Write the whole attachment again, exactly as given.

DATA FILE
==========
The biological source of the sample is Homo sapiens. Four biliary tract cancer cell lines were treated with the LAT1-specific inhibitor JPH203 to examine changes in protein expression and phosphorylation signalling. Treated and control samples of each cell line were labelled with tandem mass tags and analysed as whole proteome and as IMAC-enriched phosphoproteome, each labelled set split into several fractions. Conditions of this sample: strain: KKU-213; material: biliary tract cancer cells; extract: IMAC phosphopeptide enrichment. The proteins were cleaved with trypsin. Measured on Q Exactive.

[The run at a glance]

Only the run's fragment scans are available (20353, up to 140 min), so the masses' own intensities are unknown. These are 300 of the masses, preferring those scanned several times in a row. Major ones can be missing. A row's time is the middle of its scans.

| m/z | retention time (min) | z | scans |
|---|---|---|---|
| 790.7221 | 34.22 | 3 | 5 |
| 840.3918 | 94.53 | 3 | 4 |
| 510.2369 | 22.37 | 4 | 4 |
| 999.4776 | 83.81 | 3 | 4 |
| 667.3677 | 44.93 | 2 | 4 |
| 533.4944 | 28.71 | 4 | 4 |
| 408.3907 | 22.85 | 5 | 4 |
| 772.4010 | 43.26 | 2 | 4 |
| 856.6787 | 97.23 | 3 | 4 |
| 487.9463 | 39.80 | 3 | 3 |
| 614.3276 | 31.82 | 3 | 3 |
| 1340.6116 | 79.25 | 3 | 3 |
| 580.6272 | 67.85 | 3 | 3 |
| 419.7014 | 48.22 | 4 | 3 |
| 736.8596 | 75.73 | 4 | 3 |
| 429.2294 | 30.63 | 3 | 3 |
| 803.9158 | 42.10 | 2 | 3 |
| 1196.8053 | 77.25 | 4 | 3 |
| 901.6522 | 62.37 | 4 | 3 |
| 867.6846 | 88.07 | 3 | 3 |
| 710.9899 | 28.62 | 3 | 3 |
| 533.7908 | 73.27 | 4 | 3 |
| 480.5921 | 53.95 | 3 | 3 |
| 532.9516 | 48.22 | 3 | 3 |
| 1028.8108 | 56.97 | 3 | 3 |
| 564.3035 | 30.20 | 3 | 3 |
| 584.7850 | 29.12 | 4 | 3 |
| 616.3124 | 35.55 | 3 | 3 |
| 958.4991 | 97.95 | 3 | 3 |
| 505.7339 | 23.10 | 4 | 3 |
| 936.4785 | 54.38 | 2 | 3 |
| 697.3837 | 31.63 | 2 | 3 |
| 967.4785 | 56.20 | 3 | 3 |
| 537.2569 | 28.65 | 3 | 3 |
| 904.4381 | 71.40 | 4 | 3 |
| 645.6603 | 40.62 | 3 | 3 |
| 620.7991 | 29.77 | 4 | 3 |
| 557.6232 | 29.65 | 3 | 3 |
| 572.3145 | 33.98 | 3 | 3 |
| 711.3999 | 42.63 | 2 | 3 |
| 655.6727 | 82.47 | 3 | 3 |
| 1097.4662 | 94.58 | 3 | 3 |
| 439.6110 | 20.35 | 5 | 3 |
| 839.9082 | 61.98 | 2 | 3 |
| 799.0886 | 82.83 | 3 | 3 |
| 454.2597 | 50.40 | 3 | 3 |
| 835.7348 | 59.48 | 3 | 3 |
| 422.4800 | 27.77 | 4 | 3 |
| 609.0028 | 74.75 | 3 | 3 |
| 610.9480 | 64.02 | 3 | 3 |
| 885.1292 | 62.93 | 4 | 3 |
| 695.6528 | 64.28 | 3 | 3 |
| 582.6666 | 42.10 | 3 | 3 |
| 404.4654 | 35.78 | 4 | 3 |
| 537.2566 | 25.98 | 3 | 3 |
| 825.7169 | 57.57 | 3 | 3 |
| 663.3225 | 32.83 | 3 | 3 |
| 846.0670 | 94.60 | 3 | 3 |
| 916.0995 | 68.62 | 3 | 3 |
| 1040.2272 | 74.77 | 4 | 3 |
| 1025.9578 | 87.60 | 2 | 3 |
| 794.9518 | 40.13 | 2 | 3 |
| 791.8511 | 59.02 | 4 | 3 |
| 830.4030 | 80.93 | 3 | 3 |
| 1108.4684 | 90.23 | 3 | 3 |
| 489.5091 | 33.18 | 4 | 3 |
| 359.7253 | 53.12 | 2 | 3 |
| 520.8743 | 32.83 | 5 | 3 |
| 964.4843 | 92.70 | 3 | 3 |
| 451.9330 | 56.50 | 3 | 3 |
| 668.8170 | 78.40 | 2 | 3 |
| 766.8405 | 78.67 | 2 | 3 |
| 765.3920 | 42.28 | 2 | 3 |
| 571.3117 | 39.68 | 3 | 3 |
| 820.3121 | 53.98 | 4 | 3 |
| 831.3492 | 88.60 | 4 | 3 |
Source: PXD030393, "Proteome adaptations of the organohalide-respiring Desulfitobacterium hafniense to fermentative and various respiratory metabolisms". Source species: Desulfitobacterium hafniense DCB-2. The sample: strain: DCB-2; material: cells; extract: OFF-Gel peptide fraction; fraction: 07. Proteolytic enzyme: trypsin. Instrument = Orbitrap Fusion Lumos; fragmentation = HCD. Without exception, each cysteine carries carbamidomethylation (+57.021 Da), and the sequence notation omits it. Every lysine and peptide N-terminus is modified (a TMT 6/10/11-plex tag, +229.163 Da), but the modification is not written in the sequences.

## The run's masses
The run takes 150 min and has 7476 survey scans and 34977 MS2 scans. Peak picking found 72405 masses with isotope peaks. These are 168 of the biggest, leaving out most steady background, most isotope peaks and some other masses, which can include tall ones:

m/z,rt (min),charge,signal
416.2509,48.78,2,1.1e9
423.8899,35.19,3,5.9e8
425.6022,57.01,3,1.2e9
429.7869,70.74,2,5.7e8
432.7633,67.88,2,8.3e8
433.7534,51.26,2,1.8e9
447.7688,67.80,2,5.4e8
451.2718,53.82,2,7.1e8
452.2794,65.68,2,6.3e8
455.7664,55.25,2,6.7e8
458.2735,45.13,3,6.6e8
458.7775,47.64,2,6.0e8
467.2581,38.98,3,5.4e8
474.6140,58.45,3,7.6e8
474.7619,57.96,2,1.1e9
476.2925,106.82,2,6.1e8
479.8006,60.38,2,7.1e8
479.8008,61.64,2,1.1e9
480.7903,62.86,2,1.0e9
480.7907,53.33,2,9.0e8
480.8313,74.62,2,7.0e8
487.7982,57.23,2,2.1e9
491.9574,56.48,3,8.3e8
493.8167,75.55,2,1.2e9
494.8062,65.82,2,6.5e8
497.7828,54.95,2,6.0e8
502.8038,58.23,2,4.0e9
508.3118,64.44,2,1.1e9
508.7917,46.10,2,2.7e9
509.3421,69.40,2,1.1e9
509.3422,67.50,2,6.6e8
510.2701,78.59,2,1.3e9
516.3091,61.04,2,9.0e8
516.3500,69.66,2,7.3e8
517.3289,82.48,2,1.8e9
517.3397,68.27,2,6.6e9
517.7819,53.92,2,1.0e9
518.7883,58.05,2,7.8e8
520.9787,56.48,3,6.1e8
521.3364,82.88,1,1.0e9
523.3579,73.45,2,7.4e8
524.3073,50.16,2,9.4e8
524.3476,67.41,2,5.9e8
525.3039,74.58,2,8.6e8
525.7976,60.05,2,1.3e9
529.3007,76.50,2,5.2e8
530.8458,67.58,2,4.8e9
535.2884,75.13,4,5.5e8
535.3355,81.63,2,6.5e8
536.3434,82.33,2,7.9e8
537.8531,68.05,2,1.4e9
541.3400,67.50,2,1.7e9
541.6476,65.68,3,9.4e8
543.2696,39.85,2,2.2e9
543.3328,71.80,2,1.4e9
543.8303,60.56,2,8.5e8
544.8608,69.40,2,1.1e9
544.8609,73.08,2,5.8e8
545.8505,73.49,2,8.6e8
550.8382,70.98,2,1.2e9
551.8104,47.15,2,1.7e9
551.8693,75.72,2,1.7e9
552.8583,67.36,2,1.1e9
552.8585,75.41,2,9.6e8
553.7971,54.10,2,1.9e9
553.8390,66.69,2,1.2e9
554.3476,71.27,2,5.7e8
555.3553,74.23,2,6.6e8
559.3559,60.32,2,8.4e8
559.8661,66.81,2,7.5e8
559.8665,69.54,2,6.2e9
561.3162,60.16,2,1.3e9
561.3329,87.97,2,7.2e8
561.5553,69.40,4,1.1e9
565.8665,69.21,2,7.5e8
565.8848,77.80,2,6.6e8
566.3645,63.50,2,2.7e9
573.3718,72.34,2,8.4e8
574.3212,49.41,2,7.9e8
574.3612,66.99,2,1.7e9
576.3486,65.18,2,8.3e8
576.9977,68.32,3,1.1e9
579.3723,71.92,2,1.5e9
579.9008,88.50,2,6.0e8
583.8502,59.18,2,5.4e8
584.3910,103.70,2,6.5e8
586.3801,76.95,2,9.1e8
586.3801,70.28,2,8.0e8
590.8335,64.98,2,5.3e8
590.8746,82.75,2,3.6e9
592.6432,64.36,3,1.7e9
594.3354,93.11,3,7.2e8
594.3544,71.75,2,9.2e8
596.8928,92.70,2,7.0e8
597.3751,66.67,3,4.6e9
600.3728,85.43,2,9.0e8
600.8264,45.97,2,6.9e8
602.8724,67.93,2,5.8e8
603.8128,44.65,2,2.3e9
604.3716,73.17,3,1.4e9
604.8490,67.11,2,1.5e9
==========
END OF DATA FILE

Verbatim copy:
The biological source of the sample is Homo sapiens. Four biliary tract cancer cell lines were treated with the LAT1-specific inhibitor JPH203 to examine changes in protein expression and phosphorylation signalling. Treated and control samples of each cell line were labelled with tandem mass tags and analysed as whole proteome and as IMAC-enriched phosphoproteome, each labelled set split into several fractions. Conditions of this sample: strain: KKU-213; material: biliary tract cancer cells; extract: IMAC phosphopeptide enrichment. The proteins were cleaved with trypsin. Measured on Q Exactive.

[The run at a glance]

Only the run's fragment scans are available (20353, up to 140 min), so the masses' own intensities are unknown. These are 300 of the masses, preferring those scanned several times in a row. Major ones can be missing. A row's time is the middle of its scans.

| m/z | retention time (min) | z | scans |
|---|---|---|---|
| 790.7221 | 34.22 | 3 | 5 |
| 840.3918 | 94.53 | 3 | 4 |
| 510.2369 | 22.37 | 4 | 4 |
| 999.4776 | 83.81 | 3 | 4 |
| 667.3677 | 44.93 | 2 | 4 |
| 533.4944 | 28.71 | 4 | 4 |
| 408.3907 | 22.85 | 5 | 4 |
| 772.4010 | 43.26 | 2 | 4 |
| 856.6787 | 97.23 | 3 | 4 |
| 487.9463 | 39.80 | 3 | 3 |
| 614.3276 | 31.82 | 3 | 3 |
| 1340.6116 | 79.25 | 3 | 3 |
| 580.6272 | 67.85 | 3 | 3 |
| 419.7014 | 48.22 | 4 | 3 |
| 736.8596 | 75.73 | 4 | 3 |
| 429.2294 | 30.63 | 3 | 3 |
| 803.9158 | 42.10 | 2 | 3 |
| 1196.8053 | 77.25 | 4 | 3 |
| 901.6522 | 62.37 | 4 | 3 |
| 867.6846 | 88.07 | 3 | 3 |
| 710.9899 | 28.62 | 3 | 3 |
| 533.7908 | 73.27 | 4 | 3 |
| 480.5921 | 53.95 | 3 | 3 |
| 532.9516 | 48.22 | 3 | 3 |
| 1028.8108 | 56.97 | 3 | 3 |
| 564.3035 | 30.20 | 3 | 3 |
| 584.7850 | 29.12 | 4 | 3 |
| 616.3124 | 35.55 | 3 | 3 |
| 958.4991 | 97.95 | 3 | 3 |
| 505.7339 | 23.10 | 4 | 3 |
| 936.4785 | 54.38 | 2 | 3 |
| 697.3837 | 31.63 | 2 | 3 |
| 967.4785 | 56.20 | 3 | 3 |
| 537.2569 | 28.65 | 3 | 3 |
| 904.4381 | 71.40 | 4 | 3 |
| 645.6603 | 40.62 | 3 | 3 |
| 620.7991 | 29.77 | 4 | 3 |
| 557.6232 | 29.65 | 3 | 3 |
| 572.3145 | 33.98 | 3 | 3 |
| 711.3999 | 42.63 | 2 | 3 |
| 655.6727 | 82.47 | 3 | 3 |
| 1097.4662 | 94.58 | 3 | 3 |
| 439.6110 | 20.35 | 5 | 3 |
| 839.9082 | 61.98 | 2 | 3 |
| 799.0886 | 82.83 | 3 | 3 |
| 454.2597 | 50.40 | 3 | 3 |
| 835.7348 | 59.48 | 3 | 3 |
| 422.4800 | 27.77 | 4 | 3 |
| 609.0028 | 74.75 | 3 | 3 |
| 610.9480 | 64.02 | 3 | 3 |
| 885.1292 | 62.93 | 4 | 3 |
| 695.6528 | 64.28 | 3 | 3 |
| 582.6666 | 42.10 | 3 | 3 |
| 404.4654 | 35.78 | 4 | 3 |
| 537.2566 | 25.98 | 3 | 3 |
| 825.7169 | 57.57 | 3 | 3 |
| 663.3225 | 32.83 | 3 | 3 |
| 846.0670 | 94.60 | 3 | 3 |
| 916.0995 | 68.62 | 3 | 3 |
| 1040.2272 | 74.77 | 4 | 3 |
| 1025.9578 | 87.60 | 2 | 3 |
| 794.9518 | 40.13 | 2 | 3 |
| 791.8511 | 59.02 | 4 | 3 |
| 830.4030 | 80.93 | 3 | 3 |
| 1108.4684 | 90.23 | 3 | 3 |
| 489.5091 | 33.18 | 4 | 3 |
| 359.7253 | 53.12 | 2 | 3 |
| 520.8743 | 32.83 | 5 | 3 |
| 964.4843 | 92.70 | 3 | 3 |
| 451.9330 | 56.50 | 3 | 3 |
| 668.8170 | 78.40 | 2 | 3 |
| 766.8405 | 78.67 | 2 | 3 |
| 765.3920 | 42.28 | 2 | 3 |
| 571.3117 | 39.68 | 3 | 3 |
| 820.3121 | 53.98 | 4 | 3 |
| 831.3492 | 88.60 | 4 | 3 |
Source: PXD030393, "Proteome adaptations of the organohalide-respiring Desulfitobacterium hafniense to fermentative and various respiratory metabolisms". Source species: Desulfitobacterium hafniense DCB-2. The sample: strain: DCB-2; material: cells; extract: OFF-Gel peptide fraction; fraction: 07. Proteolytic enzyme: trypsin. Instrument = Orbitrap Fusion Lumos; fragmentation = HCD. Without exception, each cysteine carries carbamidomethylation (+57.021 Da), and the sequence notation omits it. Every lysine and peptide N-terminus is modified (a TMT 6/10/11-plex tag, +229.163 Da), but the modification is not written in the sequences.

## The run's masses
The run takes 150 min and has 7476 survey scans and 34977 MS2 scans. Peak picking found 72405 masses with isotope peaks. These are 168 of the biggest, leaving out most steady background, most isotope peaks and some other masses, which can include tall ones:

m/z,rt (min),charge,signal
416.2509,48.78,2,1.1e9
423.8899,35.19,3,5.9e8
425.6022,57.01,3,1.2e9
429.7869,70.74,2,5.7e8
432.7633,67.88,2,8.3e8
433.7534,51.26,2,1.8e9
447.7688,67.80,2,5.4e8
451.2718,53.82,2,7.1e8
452.2794,65.68,2,6.3e8
455.7664,55.25,2,6.7e8
458.2735,45.13,3,6.6e8
458.7775,47.64,2,6.0e8
467.2581,38.98,3,5.4e8
474.6140,58.45,3,7.6e8
474.7619,57.96,2,1.1e9
476.2925,106.82,2,6.1e8
479.8006,60.38,2,7.1e8
479.8008,61.64,2,1.1e9
480.7903,62.86,2,1.0e9
480.7907,53.33,2,9.0e8
480.8313,74.62,2,7.0e8
487.7982,57.23,2,2.1e9
491.9574,56.48,3,8.3e8
493.8167,75.55,2,1.2e9
494.8062,65.82,2,6.5e8
497.7828,54.95,2,6.0e8
502.8038,58.23,2,4.0e9
508.3118,64.44,2,1.1e9
508.7917,46.10,2,2.7e9
509.3421,69.40,2,1.1e9
509.3422,67.50,2,6.6e8
510.2701,78.59,2,1.3e9
516.3091,61.04,2,9.0e8
516.3500,69.66,2,7.3e8
517.3289,82.48,2,1.8e9
517.3397,68.27,2,6.6e9
517.7819,53.92,2,1.0e9
518.7883,58.05,2,7.8e8
520.9787,56.48,3,6.1e8
521.3364,82.88,1,1.0e9
523.3579,73.45,2,7.4e8
524.3073,50.16,2,9.4e8
524.3476,67.41,2,5.9e8
525.3039,74.58,2,8.6e8
525.7976,60.05,2,1.3e9
529.3007,76.50,2,5.2e8
530.8458,67.58,2,4.8e9
535.2884,75.13,4,5.5e8
535.3355,81.63,2,6.5e8
536.3434,82.33,2,7.9e8
537.8531,68.05,2,1.4e9
541.3400,67.50,2,1.7e9
541.6476,65.68,3,9.4e8
543.2696,39.85,2,2.2e9
543.3328,71.80,2,1.4e9
543.8303,60.56,2,8.5e8
544.8608,69.40,2,1.1e9
544.8609,73.08,2,5.8e8
545.8505,73.49,2,8.6e8
550.8382,70.98,2,1.2e9
551.8104,47.15,2,1.7e9
551.8693,75.72,2,1.7e9
552.8583,67.36,2,1.1e9
552.8585,75.41,2,9.6e8
553.7971,54.10,2,1.9e9
553.8390,66.69,2,1.2e9
554.3476,71.27,2,5.7e8
555.3553,74.23,2,6.6e8
559.3559,60.32,2,8.4e8
559.8661,66.81,2,7.5e8
559.8665,69.54,2,6.2e9
561.3162,60.16,2,1.3e9
561.3329,87.97,2,7.2e8
561.5553,69.40,4,1.1e9
565.8665,69.21,2,7.5e8
565.8848,77.80,2,6.6e8
566.3645,63.50,2,2.7e9
573.3718,72.34,2,8.4e8
574.3212,49.41,2,7.9e8
574.3612,66.99,2,1.7e9
576.3486,65.18,2,8.3e8
576.9977,68.32,3,1.1e9
579.3723,71.92,2,1.5e9
579.9008,88.50,2,6.0e8
583.8502,59.18,2,5.4e8
584.3910,103.70,2,6.5e8
586.3801,76.95,2,9.1e8
586.3801,70.28,2,8.0e8
590.8335,64.98,2,5.3e8
590.8746,82.75,2,3.6e9
592.6432,64.36,3,1.7e9
594.3354,93.11,3,7.2e8
594.3544,71.75,2,9.2e8
596.8928,92.70,2,7.0e8
597.3751,66.67,3,4.6e9
600.3728,85.43,2,9.0e8
600.8264,45.97,2,6.9e8
602.8724,67.93,2,5.8e8
603.8128,44.65,2,2.3e9
604.3716,73.17,3,1.4e9
604.8490,67.11,2,1.5e9